Newsday of Trinidad and Tobago also reported:

Police must protect us

Jason Jones (Photo courtesy of the St. Lucia Times)
Jason Jones (Photo courtesy of the St. Lucia Times)

Activist Jason Jones is painfully aware that Thursday’s ground-breaking Supreme Court ruling which overturned this country’s sodomy law would engender backlash for the local lesbian, gay, bisexual, transgender, queer and intersex (LGBTQI) community.

For him, it was a foregone conclusion.

“I have already had reports of somebody’s car being vandalised,” he said in an interview on Friday at the Drink and Wine Bar, Woodbrook.

“I think we have to emphasise security for our community because we are a minority community and very vulnerable.”

Jones called on acting Police Commissioner Stephen Williams and, indeed, the TT Police Service, to “catch up with this (backlash) as it’s ongoing.

“So, I do implore the acting commissioner of police to instruct his officers to be aware of the issue and the fact that LGBT people are at a higher risk of violence. I think we all have to be on guard for any unfortunate incidents that may occur. It’s sad but transformation does not happen without this. With growth comes this.”

Jones, who prefers to be called a human rights defender, also envisages a role for faith-based leaders, non-governmental organisations and other civic bodies in promoting calm.

“I call on the Archbishop of the Roman Catholic Church (Jason Gordon) and the leaders of other faith-based organisations to ask their members to please treat us with respect and kindness. That has to be done. It has to come from them.”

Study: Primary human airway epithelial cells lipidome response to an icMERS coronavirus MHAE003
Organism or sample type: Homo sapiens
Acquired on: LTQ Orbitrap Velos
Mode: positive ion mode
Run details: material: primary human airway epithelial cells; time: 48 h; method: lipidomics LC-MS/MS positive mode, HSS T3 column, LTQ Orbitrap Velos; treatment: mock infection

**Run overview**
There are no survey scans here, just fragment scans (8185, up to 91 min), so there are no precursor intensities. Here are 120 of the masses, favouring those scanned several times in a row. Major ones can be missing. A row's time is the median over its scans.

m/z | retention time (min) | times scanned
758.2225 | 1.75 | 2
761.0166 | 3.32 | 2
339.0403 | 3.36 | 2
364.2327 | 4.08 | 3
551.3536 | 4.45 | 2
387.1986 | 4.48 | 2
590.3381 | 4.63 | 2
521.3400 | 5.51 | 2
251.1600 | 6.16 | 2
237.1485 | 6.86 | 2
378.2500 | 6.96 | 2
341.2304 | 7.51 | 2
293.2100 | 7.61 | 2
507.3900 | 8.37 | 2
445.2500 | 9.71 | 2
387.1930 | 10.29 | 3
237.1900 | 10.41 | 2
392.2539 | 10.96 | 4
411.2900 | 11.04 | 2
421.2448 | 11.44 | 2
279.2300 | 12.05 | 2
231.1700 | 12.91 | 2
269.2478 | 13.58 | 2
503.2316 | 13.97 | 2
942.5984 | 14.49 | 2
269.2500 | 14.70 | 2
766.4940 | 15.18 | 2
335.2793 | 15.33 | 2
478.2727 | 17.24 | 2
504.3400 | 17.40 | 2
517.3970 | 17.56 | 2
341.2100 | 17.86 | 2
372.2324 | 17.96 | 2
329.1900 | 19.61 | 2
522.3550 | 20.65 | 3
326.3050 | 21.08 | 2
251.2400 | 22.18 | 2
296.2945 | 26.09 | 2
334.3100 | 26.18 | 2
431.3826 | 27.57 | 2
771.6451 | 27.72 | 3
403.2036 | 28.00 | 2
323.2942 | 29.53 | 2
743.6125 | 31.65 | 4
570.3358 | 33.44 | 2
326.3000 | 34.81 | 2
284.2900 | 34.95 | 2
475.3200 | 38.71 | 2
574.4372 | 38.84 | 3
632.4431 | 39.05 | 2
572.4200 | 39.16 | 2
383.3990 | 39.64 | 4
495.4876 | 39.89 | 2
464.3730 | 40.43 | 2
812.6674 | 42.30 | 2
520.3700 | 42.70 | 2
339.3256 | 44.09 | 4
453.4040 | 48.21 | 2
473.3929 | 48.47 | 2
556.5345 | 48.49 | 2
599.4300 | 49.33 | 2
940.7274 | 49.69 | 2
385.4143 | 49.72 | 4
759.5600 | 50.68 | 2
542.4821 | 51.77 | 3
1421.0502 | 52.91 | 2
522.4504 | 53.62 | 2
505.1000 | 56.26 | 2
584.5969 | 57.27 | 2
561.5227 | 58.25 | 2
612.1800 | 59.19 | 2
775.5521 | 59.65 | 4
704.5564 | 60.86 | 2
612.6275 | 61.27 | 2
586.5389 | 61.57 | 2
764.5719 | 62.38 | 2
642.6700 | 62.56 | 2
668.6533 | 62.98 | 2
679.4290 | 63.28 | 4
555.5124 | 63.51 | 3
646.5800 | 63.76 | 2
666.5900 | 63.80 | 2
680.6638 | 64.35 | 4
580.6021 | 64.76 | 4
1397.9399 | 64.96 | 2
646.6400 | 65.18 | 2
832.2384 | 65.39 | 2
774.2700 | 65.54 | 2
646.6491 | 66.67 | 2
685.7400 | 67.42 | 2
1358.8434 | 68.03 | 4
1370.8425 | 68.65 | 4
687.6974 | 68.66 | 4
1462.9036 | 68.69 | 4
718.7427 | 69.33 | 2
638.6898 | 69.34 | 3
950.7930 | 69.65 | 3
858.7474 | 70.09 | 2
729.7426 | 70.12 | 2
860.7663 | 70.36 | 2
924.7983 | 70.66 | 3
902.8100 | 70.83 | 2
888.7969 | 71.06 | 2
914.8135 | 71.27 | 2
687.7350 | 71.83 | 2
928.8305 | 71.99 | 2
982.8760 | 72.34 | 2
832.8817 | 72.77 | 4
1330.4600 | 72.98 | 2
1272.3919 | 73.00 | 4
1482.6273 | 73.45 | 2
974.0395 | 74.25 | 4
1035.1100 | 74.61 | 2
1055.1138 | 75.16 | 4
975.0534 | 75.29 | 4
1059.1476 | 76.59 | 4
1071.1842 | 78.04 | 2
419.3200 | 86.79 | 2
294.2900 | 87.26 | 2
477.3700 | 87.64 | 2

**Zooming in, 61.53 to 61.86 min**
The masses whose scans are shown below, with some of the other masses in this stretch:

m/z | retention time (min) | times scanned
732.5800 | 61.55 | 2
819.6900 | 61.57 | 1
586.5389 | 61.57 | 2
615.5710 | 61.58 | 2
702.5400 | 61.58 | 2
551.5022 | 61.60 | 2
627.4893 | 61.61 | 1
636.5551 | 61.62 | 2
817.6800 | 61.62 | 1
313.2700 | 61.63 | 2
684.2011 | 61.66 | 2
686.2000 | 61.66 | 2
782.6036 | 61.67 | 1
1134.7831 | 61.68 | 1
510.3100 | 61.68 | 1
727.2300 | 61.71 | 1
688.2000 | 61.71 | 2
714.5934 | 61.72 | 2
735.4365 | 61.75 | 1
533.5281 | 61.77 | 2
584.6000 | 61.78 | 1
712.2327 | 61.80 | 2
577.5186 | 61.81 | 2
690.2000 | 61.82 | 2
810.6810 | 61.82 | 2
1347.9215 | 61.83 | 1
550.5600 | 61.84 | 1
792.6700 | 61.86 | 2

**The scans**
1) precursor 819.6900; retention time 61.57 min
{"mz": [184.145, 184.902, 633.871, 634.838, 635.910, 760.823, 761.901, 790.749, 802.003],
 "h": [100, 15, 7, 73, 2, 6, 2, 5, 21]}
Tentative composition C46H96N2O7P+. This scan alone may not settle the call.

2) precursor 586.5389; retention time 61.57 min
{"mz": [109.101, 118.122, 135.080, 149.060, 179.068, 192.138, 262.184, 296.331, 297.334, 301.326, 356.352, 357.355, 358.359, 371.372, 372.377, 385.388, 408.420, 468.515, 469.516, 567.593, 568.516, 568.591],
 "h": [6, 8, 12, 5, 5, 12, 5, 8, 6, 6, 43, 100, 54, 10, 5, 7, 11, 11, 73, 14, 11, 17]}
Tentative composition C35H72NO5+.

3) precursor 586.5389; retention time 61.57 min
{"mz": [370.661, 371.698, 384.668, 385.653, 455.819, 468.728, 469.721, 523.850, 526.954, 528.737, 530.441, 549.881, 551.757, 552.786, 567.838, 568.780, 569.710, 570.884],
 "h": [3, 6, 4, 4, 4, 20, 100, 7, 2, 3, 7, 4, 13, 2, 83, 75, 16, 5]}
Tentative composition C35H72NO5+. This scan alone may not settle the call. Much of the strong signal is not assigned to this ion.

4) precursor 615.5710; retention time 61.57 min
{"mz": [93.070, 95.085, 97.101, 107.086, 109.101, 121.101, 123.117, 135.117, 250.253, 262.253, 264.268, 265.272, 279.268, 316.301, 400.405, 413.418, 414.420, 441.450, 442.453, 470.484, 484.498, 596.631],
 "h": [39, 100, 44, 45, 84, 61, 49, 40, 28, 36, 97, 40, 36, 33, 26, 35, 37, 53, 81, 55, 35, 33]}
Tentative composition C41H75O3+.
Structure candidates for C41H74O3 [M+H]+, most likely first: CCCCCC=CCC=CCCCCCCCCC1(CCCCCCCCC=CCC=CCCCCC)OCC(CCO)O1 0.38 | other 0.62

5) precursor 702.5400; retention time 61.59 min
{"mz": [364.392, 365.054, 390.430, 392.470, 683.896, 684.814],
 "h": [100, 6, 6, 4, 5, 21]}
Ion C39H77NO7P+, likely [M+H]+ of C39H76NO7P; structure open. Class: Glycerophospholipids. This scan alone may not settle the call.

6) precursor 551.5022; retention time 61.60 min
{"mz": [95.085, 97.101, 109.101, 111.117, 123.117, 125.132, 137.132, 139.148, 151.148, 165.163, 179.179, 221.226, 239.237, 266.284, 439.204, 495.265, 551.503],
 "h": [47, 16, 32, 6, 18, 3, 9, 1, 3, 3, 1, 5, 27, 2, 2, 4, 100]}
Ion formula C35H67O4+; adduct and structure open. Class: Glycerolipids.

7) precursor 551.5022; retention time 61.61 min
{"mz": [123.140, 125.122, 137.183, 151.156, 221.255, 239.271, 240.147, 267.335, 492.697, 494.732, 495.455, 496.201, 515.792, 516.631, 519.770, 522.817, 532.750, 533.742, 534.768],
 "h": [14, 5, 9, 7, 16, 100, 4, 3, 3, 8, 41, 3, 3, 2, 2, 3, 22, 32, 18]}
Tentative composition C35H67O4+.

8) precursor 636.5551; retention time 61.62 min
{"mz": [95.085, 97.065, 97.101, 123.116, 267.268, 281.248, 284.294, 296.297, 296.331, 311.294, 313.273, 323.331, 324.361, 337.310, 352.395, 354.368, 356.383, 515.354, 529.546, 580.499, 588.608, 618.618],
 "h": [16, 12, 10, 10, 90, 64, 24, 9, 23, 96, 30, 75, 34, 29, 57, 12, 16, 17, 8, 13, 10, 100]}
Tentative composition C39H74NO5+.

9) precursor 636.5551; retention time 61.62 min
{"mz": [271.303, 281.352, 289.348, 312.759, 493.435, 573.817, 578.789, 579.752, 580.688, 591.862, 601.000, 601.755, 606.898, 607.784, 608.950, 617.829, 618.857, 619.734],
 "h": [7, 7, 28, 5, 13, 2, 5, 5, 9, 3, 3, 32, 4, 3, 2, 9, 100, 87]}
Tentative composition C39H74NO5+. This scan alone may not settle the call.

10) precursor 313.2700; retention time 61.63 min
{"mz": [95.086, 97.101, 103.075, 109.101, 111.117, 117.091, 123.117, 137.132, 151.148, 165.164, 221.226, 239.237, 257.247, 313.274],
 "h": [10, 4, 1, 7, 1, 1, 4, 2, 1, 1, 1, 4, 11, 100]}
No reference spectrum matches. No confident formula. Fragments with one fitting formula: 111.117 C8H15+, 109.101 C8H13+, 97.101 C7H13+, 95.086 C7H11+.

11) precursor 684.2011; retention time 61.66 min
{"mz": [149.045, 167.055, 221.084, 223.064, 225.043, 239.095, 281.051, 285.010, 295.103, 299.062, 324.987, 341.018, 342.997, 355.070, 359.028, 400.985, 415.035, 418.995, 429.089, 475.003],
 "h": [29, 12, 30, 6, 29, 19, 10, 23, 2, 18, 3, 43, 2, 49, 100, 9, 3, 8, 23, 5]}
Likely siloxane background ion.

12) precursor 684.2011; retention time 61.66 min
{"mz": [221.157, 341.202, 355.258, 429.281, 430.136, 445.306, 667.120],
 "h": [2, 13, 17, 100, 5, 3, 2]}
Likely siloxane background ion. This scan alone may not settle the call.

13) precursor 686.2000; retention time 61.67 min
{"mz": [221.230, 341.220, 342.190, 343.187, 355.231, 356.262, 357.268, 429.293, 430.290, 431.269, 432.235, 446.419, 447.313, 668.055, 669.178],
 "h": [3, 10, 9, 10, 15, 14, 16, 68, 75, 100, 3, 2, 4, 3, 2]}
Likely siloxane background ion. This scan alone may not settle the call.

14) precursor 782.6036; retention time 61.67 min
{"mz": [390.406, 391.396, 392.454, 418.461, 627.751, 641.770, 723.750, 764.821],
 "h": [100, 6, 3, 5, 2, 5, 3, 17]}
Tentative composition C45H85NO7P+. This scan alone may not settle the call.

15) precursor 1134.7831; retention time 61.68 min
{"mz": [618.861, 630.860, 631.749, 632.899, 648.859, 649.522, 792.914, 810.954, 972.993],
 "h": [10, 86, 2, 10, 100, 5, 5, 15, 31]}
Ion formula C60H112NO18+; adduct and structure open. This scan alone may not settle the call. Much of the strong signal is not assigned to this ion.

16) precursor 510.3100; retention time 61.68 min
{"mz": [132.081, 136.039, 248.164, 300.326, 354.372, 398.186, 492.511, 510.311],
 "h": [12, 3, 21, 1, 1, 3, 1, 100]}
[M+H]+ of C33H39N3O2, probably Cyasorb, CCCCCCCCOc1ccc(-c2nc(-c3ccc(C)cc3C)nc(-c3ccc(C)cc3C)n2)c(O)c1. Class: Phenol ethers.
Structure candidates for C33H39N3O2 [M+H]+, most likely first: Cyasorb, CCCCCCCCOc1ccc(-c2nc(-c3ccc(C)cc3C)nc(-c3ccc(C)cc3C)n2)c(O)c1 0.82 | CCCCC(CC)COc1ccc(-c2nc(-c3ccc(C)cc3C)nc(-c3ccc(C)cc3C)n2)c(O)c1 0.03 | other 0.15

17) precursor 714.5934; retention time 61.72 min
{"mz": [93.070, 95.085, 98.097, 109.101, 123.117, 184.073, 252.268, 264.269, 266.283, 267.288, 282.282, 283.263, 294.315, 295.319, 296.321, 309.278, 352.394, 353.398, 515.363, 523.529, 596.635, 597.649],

He added: “This is an historic moment for human rights. It is the last civil rights issue for this country. We can now truly say that we are a callaloo country, a rainbow country and here every creed and race has finally found an equal place. It’s their voices. I cannot call for calm. I am the focus of the hate.”

So concerned was Jones about the vandalism, he declined to reveal to Sunday Newsday the venue of a celebration which members of the community were hosting on Friday night.

He would only say that a number of artistes were expected to perform.

“We don’t want a Pulse night club event happening there,” Jones said, alluding to the murders of 49 party-goers at the gay Florida club in June 2016.

“With emotions running so high, we have to be cognisant of the security for all of us.”

Jones knows only too well the venomous, violent attacks to which members of the LGBTQI are subjected. He has lived it.

“Growing up in TT, I suffered tremendous homophobic abuse,” he said. “Even when I walked down the steps of the High Court, people were shouting offensive terms at me.”

Nevertheless, Jones still hoped the country would come to terms with the judgement and be accepting of the country’s gay folk.

“I think we, as a nation, have to grow up and I think this judgement has shown that we have to grow up and that judgement has taken us to a much better place.” He is unfazed by the Government’s stated intention to appeal the judgement.

“When you attack the Constitution, it must go to the final court of appeal.”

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Written by Colin Stewart

Colin Stewart is a 45-year journalism veteran living in Southern California. He is the president of the St. Paul’s Foundation for International Reconciliation, which supports LGBTQ+ rights advocacy journalism, and editor / publisher of Erasing 76 Crimes. Contact him at [email protected]